Merriam-Webster defines it as “the process or technique of promoting, selling, and distributing a product or service.”
The Chartered Institute of Marketing says it’s “the management process responsible for identifying, anticipating and satisfying customer requirements profitably.”
And the American Marketing Association prefers “the activity, set of institutions, and processes for creating, communicating, delivering, and exchanging offerings that have value for customers, clients, partners, and society at large.”
But I, of course, have an alternate definition, which is this: Marketing is a process of recognition. It is the process by which you recognize your customers and the process by which they recognize you.
You might wonder why we need another definition when we already have at least three on the books. What those three are lacking, though, is an understanding that marketing isn’t a one-way street. Marketers -- good ones, anyway -- aren't snipers, finding unsuspecting customers and forcibly thrusting products on them. They are collaborators. They are relationship-builders. It takes two to consummate a successful marketing act.
This concept of recognition exists in the hyperniche beachhead strategy advocated by Geoffrey Moore in “Crossing the Chasm.” The more specific your target market, says Moore, the better you can articulate how you’ll be useful to them. The better you articulate, the easier it will be for your customers to recognize that you’re talking to them -- even better if your communication is consistent with how your customers self-identify and define their peer group. A target market of retail chains with 10-20 stores is not as useful as, say, a target market of pharmacy chains with 10-20 stores.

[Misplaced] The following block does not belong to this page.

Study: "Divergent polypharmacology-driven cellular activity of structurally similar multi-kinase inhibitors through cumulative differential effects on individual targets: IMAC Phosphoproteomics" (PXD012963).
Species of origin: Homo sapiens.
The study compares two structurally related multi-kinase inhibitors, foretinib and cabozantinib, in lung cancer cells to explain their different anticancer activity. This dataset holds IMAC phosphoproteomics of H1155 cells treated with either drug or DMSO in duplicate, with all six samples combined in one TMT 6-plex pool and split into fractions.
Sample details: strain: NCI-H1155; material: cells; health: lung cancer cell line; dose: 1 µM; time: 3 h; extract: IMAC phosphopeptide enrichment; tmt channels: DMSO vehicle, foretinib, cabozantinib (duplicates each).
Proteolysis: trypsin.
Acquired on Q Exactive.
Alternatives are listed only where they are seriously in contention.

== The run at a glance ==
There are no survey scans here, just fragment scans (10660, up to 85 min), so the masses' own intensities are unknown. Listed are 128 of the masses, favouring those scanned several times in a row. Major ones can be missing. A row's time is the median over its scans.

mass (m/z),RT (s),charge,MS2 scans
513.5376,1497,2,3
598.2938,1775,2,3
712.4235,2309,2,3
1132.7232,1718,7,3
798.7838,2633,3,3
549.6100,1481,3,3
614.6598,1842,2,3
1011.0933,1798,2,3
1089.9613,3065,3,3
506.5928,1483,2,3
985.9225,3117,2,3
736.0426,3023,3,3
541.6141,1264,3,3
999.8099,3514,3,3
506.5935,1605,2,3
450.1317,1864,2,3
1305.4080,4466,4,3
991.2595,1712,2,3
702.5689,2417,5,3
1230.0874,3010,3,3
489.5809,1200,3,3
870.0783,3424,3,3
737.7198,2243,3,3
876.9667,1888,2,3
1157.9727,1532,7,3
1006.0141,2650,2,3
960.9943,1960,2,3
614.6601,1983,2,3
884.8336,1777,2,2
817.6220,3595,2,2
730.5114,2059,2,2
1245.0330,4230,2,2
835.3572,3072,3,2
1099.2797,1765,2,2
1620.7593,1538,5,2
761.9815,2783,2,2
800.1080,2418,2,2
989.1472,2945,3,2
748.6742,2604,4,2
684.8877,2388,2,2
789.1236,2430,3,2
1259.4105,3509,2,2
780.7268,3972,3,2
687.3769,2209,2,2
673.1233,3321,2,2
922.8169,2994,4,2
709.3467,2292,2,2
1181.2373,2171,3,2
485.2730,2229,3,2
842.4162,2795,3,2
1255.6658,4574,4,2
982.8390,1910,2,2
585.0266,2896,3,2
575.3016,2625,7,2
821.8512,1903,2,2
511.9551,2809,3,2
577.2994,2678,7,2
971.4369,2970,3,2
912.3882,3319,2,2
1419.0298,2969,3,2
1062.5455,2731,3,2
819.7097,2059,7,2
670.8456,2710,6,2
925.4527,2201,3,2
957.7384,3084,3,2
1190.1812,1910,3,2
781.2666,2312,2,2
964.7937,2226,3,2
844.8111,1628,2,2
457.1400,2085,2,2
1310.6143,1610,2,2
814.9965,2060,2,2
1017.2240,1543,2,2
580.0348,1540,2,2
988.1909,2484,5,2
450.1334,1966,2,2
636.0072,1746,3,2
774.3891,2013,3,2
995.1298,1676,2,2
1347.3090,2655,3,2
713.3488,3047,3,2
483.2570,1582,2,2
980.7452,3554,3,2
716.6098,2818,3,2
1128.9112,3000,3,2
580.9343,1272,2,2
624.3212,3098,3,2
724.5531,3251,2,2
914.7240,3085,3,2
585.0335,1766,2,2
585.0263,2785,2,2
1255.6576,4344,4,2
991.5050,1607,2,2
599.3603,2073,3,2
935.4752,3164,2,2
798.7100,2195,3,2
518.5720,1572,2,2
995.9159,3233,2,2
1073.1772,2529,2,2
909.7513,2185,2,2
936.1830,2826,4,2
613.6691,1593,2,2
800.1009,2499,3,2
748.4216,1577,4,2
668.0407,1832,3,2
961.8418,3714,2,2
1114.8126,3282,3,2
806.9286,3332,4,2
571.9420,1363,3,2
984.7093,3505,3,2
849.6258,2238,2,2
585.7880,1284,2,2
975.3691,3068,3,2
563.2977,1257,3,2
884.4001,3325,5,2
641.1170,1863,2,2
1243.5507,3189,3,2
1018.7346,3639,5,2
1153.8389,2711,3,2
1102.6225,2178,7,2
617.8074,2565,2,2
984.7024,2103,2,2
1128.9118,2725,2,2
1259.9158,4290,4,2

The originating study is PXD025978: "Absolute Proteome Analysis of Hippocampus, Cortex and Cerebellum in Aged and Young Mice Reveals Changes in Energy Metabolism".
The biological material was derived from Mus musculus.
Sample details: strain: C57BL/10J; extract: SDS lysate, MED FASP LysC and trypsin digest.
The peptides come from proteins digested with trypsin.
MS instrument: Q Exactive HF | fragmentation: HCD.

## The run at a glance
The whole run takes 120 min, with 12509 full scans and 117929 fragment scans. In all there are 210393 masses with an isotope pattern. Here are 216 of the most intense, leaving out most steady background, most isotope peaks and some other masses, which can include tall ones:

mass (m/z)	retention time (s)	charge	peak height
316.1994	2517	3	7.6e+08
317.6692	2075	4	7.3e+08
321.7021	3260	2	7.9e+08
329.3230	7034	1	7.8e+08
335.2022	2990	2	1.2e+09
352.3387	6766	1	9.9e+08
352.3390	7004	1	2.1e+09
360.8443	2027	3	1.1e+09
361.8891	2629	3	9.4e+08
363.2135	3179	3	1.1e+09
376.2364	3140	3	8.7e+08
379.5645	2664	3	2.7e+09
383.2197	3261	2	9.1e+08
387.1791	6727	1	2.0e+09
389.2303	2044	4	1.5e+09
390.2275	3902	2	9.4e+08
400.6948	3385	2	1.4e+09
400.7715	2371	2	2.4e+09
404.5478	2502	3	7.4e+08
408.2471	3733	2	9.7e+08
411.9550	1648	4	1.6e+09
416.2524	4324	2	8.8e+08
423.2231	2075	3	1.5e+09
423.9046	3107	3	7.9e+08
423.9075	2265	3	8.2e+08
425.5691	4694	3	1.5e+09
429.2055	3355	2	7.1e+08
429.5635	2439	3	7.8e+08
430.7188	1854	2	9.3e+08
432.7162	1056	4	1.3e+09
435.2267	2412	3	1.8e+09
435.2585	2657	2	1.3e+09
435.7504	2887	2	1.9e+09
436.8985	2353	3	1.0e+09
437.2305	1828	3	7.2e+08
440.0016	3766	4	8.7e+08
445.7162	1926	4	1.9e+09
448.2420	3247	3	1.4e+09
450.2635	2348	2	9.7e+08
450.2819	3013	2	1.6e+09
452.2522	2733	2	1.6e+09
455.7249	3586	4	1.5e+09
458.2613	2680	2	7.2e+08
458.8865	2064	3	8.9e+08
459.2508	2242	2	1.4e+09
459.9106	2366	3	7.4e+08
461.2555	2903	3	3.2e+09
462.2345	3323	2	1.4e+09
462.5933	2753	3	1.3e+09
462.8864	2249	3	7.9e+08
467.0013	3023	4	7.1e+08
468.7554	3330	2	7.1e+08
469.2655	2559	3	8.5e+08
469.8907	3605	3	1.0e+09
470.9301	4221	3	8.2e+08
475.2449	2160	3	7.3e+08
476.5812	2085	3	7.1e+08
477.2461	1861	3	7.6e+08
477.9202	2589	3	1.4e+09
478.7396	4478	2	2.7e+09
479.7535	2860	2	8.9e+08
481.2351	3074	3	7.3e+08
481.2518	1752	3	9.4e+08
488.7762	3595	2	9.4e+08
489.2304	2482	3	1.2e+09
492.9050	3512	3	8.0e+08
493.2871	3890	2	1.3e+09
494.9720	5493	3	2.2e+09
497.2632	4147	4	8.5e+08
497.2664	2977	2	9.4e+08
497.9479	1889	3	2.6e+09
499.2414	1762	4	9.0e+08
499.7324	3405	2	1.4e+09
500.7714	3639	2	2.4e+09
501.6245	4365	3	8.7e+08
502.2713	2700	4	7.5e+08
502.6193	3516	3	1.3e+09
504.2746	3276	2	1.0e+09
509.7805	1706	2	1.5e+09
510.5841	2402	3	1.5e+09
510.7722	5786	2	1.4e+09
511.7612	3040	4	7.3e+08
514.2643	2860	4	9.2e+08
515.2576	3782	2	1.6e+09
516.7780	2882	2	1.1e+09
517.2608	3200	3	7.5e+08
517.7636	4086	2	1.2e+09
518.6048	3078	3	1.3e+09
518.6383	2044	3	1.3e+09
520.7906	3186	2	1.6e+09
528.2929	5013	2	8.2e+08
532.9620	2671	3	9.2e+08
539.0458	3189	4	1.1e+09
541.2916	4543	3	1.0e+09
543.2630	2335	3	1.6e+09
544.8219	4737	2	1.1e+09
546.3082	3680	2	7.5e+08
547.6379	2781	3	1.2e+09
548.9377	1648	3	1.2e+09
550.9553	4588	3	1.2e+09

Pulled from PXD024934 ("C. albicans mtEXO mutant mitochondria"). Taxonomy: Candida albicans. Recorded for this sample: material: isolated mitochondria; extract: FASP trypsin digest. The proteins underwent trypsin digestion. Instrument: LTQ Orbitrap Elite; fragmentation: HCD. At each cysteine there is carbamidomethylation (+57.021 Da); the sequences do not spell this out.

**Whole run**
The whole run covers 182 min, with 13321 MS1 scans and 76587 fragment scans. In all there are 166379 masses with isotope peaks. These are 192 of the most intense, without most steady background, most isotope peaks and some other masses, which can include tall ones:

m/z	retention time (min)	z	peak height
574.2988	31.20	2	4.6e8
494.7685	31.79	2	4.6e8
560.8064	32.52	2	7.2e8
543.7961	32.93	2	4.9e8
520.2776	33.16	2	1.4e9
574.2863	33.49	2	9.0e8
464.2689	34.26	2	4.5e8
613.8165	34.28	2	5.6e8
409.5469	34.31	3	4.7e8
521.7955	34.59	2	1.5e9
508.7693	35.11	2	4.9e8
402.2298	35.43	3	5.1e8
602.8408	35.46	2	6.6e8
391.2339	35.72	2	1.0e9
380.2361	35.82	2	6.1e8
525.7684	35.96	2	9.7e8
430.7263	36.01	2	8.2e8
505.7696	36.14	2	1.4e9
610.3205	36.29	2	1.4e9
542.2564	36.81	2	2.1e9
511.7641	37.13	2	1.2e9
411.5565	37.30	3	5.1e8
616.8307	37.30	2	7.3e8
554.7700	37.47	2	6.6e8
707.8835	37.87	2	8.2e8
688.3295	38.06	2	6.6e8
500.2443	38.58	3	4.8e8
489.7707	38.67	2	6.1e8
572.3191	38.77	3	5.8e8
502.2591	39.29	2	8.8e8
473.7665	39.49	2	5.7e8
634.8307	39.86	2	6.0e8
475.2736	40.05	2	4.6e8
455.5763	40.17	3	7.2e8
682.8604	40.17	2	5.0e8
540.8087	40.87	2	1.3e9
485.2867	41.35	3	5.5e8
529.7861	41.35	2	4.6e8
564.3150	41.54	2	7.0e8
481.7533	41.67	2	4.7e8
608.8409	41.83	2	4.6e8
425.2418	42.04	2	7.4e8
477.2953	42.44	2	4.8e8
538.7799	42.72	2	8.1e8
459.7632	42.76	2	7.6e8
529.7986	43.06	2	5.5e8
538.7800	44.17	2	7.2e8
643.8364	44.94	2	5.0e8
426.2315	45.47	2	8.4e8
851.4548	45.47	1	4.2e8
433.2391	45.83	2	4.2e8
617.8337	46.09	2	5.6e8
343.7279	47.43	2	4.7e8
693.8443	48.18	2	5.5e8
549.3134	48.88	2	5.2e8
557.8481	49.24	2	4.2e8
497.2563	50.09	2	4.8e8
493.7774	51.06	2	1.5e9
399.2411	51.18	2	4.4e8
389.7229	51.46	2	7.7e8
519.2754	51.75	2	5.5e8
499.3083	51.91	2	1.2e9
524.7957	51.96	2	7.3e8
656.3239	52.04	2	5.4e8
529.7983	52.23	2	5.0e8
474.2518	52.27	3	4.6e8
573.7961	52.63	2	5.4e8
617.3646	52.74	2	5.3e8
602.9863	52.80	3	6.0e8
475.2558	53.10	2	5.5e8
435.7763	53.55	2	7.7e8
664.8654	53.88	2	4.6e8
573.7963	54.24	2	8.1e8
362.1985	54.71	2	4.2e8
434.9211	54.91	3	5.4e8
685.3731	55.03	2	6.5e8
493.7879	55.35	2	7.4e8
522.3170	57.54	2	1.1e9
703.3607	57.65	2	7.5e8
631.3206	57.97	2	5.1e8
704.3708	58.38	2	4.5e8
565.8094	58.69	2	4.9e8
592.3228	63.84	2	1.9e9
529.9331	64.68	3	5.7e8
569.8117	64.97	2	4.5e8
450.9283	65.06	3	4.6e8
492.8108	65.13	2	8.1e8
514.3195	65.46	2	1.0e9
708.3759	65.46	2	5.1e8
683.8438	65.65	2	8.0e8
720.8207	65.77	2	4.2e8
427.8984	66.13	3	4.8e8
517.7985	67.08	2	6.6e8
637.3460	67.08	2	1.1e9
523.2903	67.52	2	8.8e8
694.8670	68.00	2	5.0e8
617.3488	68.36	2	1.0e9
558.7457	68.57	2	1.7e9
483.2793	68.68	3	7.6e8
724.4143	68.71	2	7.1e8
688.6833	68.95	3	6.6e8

But that example only refers to the external. Your customer has a pharmacy chain. They are a Fortune 500 company. They run after-school programs. Their organization might be such that your product could find a home there. What, then, makes the difference as to whether or not they buy?
You recognize them, as your customer. They recognize you, as a company that supplies businesses just like theirs. But most importantly, they recognize themselves, reflected in you.
This recognition tells them that you understand each other, that they can trust you, that you speak the same language and sing off the same song sheet. It tells them that you share their motivations and aspirations, and that, if they do business with you, they will be contributing to their own success.
This is what Simon Sinek, author of “Start With Why,” was talking about when he said, “People don’t buy what you do, they buy why you do it… The goal is not to do business with everybody who needs what you have. The goal is to do business with people who believe what you believe.”
And that is what marketing is truly about: it is the way you recognize people who believe what you believe.
What do you believe?